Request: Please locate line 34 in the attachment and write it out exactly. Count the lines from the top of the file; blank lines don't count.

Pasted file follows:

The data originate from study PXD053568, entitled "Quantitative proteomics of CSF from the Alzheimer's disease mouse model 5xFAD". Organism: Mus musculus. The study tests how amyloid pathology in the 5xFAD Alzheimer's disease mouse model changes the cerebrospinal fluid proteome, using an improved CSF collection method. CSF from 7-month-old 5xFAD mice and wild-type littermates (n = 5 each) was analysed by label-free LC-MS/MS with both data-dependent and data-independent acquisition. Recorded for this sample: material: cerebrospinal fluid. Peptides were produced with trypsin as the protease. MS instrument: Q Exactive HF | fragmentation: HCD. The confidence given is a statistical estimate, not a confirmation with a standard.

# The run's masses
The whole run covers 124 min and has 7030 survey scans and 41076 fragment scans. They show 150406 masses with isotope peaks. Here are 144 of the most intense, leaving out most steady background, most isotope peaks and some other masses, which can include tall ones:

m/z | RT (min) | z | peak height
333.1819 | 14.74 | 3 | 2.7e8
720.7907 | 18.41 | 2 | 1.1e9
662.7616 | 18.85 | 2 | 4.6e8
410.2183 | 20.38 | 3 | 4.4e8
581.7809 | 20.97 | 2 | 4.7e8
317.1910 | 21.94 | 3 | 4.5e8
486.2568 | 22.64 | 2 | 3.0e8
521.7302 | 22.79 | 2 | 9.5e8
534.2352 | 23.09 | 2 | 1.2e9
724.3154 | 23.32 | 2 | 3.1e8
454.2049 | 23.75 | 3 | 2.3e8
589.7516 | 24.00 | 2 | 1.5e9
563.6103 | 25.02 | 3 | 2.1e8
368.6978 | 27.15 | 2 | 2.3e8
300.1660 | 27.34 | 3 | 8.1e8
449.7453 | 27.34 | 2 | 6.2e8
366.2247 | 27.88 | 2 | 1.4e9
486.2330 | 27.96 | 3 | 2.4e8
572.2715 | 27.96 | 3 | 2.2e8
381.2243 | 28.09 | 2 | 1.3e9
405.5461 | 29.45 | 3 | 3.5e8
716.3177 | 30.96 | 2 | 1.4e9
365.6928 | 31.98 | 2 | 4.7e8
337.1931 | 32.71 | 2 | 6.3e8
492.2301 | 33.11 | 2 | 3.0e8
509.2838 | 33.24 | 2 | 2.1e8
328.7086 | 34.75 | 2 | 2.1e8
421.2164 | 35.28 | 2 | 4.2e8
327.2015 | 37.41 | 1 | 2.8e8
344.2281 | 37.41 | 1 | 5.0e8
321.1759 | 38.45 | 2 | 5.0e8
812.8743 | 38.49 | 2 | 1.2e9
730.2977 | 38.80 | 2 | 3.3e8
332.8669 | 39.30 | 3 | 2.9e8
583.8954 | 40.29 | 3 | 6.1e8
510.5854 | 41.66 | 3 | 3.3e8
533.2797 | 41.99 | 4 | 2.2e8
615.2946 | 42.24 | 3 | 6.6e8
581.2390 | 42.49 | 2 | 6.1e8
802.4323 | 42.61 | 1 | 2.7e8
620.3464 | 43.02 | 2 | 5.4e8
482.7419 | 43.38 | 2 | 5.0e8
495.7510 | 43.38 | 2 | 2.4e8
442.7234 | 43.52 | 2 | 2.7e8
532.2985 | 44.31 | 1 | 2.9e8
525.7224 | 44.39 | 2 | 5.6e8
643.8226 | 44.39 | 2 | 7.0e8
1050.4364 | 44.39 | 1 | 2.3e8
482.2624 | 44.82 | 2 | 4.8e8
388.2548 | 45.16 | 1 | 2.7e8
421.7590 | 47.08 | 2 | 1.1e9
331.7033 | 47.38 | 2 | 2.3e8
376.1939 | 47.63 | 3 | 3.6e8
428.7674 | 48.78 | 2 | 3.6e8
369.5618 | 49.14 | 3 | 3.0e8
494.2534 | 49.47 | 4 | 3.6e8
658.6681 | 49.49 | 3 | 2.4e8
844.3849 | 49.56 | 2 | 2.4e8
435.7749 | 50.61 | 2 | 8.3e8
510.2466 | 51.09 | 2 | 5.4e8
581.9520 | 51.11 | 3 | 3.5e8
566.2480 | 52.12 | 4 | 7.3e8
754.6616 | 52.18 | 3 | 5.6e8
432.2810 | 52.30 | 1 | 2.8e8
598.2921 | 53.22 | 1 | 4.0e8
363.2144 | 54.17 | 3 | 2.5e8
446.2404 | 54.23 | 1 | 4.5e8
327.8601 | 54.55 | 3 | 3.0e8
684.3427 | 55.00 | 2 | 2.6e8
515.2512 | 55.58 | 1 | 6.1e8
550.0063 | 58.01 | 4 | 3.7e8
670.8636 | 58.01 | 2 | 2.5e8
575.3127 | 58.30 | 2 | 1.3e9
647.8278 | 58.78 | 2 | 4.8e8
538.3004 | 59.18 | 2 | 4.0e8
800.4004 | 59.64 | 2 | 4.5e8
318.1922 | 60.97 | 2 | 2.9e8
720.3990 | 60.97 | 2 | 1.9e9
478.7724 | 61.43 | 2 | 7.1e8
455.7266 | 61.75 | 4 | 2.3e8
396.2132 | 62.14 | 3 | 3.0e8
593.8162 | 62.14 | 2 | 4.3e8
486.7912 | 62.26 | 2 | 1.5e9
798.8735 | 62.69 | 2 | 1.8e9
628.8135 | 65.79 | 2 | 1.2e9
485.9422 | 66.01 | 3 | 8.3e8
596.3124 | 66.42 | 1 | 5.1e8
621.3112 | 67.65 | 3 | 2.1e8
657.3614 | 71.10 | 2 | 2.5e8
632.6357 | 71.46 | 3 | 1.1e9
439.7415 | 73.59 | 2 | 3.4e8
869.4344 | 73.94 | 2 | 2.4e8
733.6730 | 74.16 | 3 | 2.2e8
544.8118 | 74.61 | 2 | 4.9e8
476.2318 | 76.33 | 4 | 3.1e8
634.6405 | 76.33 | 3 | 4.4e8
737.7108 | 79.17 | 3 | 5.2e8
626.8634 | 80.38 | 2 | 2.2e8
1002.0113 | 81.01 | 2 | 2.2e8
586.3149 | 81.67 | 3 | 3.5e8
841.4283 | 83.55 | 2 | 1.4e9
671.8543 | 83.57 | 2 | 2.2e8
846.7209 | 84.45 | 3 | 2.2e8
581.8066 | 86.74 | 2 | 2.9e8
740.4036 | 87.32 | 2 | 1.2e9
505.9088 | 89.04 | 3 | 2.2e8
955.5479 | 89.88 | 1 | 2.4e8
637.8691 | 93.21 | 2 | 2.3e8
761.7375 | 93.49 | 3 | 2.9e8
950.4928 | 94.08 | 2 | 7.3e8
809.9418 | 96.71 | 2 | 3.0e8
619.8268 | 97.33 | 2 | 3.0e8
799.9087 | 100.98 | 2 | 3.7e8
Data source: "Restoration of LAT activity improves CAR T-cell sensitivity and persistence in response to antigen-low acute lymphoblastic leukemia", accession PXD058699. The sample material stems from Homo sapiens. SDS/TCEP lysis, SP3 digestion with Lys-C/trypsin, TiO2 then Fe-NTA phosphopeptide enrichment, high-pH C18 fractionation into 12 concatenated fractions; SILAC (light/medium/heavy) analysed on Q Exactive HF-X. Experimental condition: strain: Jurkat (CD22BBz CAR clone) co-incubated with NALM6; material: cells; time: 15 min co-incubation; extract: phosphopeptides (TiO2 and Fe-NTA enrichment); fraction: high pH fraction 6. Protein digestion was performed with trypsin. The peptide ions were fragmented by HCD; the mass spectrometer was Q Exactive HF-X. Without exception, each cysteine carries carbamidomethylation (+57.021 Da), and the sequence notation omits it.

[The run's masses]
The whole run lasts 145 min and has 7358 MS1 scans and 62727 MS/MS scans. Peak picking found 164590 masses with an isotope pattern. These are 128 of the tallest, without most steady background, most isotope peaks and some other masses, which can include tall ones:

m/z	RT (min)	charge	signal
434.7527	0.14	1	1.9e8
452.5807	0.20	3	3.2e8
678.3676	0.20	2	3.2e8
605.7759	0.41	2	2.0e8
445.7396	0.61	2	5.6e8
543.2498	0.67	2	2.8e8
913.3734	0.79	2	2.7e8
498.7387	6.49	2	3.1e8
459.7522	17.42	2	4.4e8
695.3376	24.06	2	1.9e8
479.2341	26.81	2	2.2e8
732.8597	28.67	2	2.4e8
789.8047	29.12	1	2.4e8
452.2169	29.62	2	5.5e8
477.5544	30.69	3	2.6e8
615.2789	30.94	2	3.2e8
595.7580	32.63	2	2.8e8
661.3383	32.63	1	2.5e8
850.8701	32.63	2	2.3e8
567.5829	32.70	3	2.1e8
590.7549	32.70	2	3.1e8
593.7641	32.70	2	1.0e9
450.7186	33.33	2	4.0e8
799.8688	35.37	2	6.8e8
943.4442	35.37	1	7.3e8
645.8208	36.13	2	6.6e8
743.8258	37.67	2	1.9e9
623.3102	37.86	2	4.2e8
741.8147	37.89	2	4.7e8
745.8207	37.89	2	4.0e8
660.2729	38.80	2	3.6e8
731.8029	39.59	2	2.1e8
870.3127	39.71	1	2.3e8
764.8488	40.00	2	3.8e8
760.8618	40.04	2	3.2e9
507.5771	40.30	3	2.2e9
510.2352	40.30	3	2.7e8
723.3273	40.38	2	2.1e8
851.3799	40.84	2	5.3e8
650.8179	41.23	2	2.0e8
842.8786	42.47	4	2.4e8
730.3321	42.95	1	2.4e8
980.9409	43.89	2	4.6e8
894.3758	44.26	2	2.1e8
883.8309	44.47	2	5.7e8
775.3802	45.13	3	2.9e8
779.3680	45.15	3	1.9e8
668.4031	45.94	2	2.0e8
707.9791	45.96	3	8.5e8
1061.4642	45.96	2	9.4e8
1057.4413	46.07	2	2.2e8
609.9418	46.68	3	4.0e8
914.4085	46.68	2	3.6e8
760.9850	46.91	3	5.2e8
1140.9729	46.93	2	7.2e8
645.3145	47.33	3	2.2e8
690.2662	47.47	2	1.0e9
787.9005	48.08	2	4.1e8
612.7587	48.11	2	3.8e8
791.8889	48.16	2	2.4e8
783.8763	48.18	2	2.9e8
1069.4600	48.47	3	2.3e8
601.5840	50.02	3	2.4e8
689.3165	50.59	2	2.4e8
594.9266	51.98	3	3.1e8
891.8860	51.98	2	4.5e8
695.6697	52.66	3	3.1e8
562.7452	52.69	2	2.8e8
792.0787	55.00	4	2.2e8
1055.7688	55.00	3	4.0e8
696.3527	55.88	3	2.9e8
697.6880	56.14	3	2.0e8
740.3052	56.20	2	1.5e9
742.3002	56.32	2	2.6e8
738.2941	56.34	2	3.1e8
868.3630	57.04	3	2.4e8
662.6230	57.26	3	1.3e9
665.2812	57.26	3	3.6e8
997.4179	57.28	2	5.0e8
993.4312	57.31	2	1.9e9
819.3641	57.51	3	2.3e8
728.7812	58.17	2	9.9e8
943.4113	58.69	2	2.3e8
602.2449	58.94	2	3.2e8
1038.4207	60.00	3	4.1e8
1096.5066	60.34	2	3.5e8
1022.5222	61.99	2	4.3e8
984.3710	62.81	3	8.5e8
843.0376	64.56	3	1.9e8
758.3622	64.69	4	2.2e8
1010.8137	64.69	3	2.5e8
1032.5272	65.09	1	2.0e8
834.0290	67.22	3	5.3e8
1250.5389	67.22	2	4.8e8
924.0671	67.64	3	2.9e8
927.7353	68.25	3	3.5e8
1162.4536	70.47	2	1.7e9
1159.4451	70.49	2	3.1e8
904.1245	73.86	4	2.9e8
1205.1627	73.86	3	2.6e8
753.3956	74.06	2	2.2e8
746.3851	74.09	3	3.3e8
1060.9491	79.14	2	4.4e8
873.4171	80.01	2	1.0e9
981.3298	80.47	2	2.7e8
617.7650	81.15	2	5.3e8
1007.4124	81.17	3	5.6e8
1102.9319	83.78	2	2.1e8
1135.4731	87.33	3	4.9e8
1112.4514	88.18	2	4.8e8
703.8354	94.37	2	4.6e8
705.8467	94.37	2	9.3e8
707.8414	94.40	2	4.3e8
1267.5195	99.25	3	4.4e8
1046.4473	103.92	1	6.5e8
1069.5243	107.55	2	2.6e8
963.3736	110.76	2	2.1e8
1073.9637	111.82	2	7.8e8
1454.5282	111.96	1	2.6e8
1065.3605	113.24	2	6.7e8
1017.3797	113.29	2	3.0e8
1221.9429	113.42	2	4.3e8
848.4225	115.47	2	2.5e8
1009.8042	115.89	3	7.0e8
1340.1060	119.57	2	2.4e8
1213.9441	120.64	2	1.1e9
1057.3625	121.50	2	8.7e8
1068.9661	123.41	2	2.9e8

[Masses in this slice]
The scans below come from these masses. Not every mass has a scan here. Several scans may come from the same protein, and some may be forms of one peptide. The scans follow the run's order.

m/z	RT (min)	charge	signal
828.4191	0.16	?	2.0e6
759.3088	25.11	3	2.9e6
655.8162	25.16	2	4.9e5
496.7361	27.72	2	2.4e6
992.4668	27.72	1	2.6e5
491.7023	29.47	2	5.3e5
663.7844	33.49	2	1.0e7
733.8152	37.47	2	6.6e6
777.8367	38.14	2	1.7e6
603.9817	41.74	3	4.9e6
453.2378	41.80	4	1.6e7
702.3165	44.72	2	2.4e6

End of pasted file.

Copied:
344.2281 | 37.41 | 1 | 5.0e8